The concept of "management by wandering around," or MBWA, was created by David Packard of Hewlett-Packard. He believed that the best managers do not spend the majority of their time behind their desks; rather, they move around the factories and warehouses, talking to those working there, learning about their problems and ideas.

Packard was convinced that the best leaders are those who recognize the importance of talking to the troops. He also recognized the importance of listening, discovering opportunities by hearing and considering the ideas of his workers and managers.

Nowhere is MBWA better applied than in distribution center management. Many of the best warehouse workers, particularly order pickers, are "loners." They are not likely to approach senior management with suggestions and new ideas.

To learn from them, managers must go out on the floor and talk with them on their own turf. Furthermore, maintaining best practices and good housekeeping in the warehouse cannot be accomplished by any manager unless he or she is out on the floor, not just occasionally but on a regular basis.

While MBWA certainly is valuable, wandering the floor, alone, has limited usefulness. Asking good questions as we walk around is a great deal more important. "Management by asking good questions," or MBAGQ, is a vital supplement to MBWA.

Good questions are the key to success. So it is necessary to go beyond casual inquiry — "How was your vacation?" to meaningful and important questions.

The genesis of asking good questions

Several decades ago, I was privileged to know a brilliant, nationally recognized lawyer. He was nearly 80 when I first met him, an age at which most people tend to look inward.

As the cousin and guardian of my wife, he frequently was in touch with us. I noticed that not only every meeting, but every telephone call included a barrage of good questions. He never talked about himself, he only asked questions of us. Whenever we answered one question, he was ready with the next.

Perhaps it was his legal background that caused him to approach each personal encounter as an examination, a chance to ask good questions that enabled the interviewee to brief him on problems and opportunities. From this man, I learned that wandering around must also be accompanied by asking penetrating and useful questions.

Places to wander

While Packard emphasized the value of talking with the hourly workers, it is equally important to share ideas with key customers and suppliers. It is important to talk with your largest consignees, as well as your colleagues in the industry.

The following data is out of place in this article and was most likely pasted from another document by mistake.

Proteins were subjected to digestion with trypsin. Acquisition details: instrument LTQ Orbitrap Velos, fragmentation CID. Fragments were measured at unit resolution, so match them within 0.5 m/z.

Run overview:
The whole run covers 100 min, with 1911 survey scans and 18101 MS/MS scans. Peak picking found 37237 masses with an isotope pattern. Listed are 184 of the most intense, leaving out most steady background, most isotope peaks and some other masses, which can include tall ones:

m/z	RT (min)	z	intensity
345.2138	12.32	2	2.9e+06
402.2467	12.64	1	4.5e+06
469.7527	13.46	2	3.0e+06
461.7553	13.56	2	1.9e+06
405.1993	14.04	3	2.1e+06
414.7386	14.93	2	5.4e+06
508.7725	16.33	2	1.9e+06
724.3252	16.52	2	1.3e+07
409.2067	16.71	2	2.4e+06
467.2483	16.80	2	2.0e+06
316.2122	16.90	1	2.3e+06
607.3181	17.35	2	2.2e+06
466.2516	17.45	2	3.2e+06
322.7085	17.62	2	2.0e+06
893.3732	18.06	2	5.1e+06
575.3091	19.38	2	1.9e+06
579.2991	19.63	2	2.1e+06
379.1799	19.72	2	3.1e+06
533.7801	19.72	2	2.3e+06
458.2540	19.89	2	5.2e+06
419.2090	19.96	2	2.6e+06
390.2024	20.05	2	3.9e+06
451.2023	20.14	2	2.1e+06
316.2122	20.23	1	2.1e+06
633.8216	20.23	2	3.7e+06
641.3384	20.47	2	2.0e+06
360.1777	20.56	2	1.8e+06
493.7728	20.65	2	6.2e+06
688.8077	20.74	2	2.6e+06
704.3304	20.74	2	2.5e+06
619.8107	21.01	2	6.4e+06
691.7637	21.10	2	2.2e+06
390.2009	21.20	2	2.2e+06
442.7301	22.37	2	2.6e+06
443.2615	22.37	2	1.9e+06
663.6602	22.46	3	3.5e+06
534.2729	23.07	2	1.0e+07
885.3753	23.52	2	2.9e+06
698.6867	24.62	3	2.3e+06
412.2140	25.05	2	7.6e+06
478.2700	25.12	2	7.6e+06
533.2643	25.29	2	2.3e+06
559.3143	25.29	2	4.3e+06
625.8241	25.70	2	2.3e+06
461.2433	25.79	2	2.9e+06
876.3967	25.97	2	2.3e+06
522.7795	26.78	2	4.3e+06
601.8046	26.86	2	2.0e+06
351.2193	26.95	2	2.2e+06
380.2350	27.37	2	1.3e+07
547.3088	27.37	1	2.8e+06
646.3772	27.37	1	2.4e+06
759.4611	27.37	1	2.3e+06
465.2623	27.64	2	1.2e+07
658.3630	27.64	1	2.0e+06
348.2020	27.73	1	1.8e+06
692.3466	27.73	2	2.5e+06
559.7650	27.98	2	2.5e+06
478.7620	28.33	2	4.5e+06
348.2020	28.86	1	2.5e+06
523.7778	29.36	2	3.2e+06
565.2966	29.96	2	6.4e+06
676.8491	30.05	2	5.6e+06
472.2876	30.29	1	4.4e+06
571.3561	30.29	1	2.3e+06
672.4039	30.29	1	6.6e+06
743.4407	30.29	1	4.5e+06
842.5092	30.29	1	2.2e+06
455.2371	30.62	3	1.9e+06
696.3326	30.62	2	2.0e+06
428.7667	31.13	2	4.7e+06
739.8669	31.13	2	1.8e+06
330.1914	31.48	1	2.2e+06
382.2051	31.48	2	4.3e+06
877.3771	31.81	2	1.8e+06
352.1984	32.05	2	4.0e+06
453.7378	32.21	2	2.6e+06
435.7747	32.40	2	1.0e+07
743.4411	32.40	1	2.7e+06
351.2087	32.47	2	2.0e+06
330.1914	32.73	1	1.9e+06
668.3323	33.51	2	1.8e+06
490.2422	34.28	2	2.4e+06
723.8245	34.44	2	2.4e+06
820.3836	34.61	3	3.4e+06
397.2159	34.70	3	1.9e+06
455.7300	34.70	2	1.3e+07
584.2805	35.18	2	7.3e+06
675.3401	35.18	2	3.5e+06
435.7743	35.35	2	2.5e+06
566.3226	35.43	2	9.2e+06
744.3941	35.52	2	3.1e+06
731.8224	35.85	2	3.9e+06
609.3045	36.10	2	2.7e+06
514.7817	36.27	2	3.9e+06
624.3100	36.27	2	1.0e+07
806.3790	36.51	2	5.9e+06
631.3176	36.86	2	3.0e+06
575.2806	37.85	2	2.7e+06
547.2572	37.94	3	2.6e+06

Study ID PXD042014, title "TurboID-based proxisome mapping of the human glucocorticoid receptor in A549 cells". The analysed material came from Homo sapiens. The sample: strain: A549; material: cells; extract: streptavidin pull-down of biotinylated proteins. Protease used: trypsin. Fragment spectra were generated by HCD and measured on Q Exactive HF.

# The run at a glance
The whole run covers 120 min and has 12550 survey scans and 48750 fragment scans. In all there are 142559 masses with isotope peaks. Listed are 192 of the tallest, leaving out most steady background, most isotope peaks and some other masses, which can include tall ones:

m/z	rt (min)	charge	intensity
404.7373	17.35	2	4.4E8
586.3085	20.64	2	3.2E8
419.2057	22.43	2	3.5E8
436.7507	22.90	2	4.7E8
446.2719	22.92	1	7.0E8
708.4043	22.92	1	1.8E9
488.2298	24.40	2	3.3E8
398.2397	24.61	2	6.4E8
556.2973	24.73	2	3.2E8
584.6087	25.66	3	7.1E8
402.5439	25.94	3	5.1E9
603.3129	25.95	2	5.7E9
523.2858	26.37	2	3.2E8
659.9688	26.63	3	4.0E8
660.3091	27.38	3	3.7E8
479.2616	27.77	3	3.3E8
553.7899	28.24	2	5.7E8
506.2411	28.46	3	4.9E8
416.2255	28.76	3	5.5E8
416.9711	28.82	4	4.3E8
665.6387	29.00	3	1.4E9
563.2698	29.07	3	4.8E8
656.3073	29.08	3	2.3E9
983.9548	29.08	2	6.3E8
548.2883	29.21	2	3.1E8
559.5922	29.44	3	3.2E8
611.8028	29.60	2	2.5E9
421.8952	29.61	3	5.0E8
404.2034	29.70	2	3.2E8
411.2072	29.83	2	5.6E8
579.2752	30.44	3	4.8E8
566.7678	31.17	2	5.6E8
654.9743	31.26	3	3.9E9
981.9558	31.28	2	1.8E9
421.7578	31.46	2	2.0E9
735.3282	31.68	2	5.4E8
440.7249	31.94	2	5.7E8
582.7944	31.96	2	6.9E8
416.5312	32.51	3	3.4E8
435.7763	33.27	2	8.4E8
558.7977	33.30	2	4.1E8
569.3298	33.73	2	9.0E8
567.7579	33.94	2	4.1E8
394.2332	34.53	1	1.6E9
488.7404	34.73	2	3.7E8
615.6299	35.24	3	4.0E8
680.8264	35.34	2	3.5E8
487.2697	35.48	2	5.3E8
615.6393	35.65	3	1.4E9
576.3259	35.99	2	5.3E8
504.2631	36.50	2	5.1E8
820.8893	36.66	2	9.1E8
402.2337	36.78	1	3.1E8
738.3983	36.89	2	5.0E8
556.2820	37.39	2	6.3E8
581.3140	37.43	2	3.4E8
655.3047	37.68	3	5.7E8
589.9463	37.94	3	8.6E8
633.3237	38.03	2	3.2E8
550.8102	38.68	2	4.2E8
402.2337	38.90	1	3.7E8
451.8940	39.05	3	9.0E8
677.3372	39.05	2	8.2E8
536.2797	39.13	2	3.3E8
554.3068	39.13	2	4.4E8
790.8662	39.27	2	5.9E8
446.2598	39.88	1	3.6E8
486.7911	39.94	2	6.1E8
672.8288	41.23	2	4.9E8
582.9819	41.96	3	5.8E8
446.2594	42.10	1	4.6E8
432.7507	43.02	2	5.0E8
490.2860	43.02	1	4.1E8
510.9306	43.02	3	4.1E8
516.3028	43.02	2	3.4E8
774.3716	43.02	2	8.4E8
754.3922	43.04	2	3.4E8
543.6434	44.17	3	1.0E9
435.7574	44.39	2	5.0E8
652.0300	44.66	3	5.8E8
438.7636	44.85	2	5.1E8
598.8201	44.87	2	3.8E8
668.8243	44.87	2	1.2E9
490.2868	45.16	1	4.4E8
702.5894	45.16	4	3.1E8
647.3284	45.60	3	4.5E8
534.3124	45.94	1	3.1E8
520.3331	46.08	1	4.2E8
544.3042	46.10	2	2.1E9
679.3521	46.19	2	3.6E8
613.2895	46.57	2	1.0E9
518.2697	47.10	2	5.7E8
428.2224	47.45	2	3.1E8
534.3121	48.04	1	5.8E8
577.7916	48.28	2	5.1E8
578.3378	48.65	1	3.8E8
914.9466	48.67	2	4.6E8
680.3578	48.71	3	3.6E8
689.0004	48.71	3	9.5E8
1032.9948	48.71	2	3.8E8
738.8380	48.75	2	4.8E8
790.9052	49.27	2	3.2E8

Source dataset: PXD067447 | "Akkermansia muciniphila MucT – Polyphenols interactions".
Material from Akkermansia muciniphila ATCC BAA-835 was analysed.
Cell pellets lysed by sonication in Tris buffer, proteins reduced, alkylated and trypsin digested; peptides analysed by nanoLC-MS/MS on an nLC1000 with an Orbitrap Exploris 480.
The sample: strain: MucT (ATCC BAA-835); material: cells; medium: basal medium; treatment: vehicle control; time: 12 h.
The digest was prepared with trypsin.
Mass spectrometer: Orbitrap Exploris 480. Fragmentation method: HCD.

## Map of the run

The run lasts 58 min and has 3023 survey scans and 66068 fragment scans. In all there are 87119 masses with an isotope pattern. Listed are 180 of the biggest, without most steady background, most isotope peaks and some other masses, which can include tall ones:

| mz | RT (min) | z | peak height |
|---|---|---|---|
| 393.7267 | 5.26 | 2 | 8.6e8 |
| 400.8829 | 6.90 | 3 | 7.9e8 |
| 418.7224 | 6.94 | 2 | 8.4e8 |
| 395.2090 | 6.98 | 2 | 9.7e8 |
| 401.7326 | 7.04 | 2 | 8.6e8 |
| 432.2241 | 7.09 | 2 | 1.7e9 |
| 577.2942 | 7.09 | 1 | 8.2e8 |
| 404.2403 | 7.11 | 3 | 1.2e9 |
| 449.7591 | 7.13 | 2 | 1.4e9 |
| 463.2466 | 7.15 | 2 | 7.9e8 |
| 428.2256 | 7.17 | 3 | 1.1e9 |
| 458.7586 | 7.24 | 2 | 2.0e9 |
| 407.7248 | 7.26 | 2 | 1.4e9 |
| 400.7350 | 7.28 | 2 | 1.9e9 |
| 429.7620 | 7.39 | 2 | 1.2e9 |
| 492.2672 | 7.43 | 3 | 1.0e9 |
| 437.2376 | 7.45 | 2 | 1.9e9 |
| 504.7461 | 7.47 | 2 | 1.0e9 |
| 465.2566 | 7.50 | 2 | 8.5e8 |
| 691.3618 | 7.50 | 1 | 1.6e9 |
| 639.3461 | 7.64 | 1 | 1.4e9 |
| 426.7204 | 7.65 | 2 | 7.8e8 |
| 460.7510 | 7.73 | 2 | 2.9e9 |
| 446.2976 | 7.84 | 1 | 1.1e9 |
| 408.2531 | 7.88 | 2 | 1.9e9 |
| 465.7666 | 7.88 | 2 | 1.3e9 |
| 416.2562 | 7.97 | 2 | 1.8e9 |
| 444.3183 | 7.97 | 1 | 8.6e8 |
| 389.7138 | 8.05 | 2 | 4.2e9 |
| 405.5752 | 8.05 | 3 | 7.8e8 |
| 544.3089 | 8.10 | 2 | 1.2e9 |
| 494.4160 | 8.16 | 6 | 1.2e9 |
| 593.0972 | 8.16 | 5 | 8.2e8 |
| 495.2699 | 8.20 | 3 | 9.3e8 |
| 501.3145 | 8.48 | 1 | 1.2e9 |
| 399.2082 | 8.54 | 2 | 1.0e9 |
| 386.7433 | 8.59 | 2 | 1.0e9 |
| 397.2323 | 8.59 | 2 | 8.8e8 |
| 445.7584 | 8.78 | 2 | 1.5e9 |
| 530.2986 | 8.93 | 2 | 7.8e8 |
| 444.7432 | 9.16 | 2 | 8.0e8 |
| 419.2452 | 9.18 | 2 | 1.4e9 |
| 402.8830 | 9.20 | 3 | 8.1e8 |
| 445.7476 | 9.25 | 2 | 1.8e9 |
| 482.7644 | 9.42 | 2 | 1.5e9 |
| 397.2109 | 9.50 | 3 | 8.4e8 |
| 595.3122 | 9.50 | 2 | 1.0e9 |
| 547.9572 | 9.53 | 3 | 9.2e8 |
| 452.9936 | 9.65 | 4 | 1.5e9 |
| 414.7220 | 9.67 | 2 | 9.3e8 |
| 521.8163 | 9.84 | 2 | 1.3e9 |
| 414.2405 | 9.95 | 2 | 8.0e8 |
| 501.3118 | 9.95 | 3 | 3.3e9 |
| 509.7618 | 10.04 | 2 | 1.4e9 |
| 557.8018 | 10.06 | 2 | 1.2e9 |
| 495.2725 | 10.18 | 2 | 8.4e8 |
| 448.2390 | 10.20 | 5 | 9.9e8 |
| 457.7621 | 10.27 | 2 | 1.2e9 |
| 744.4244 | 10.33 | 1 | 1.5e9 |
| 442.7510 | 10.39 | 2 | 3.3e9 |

Visits with customers and suppliers should go beyond the normal business of discussing price adjustments and contract terms. They represent an important opportunity to learn by asking good questions.

This stretches the walking around space beyond company property. It extends it to the offices of customers, consignees and suppliers, as well as to the halls where associations and societies hold their conferences. All of these are appropriate places to question customers, suppliers and others involved in the same industry.

The question behind the question

Author John Miller expressed a guiding principle for MBAGQ. He wrote that: "The answers are in the questions. ... If we ask a better question, we get a better answer." He offered three guidelines for asking questions that provide productive answers. They are as follows:

  • Focus on action.
  • Begin with what or how, avoiding as much as possible why, when or who.
  • Include an I, avoiding they, them, we or you.

Miller believes that too many "why" questions focus on a victim attitude. "Why me?" is a less productive question than "How can I do the job better?" Questions asking "when" lead to procrastination. They suggest that we have to wait, or put off any action until another time. The "who" questions suggest that we are seeking someone to blame, a scapegoat.

Miller's stress on "I" questions is a matter of personal accountability. Accountability starts with me, not they, them or you. When you question hourly workers, they assume that you have the will and the ability to make things happen. If you respond by referring to your company as they or them, the power behind the question, and the questioner, is diminished greatly.

Where and what you should ask

When talking with workers in your own company, the best place to ask questions is on their turf, not in your office or conference room. That turf could include a break room, or the site of a group luncheon or a party. Because bosses typically underestimate their ability to intimidate workers, the situation should be one that creates minimum tension for the employee.

With customers as well, the best place to ask questions is on their turf, or in their own offices. The customer who comes to visit you already has an agenda. It can be difficult or unpleasant to overlay your agenda of asking good questions. The same thing is true for suppliers. When you visit them, you set the agenda.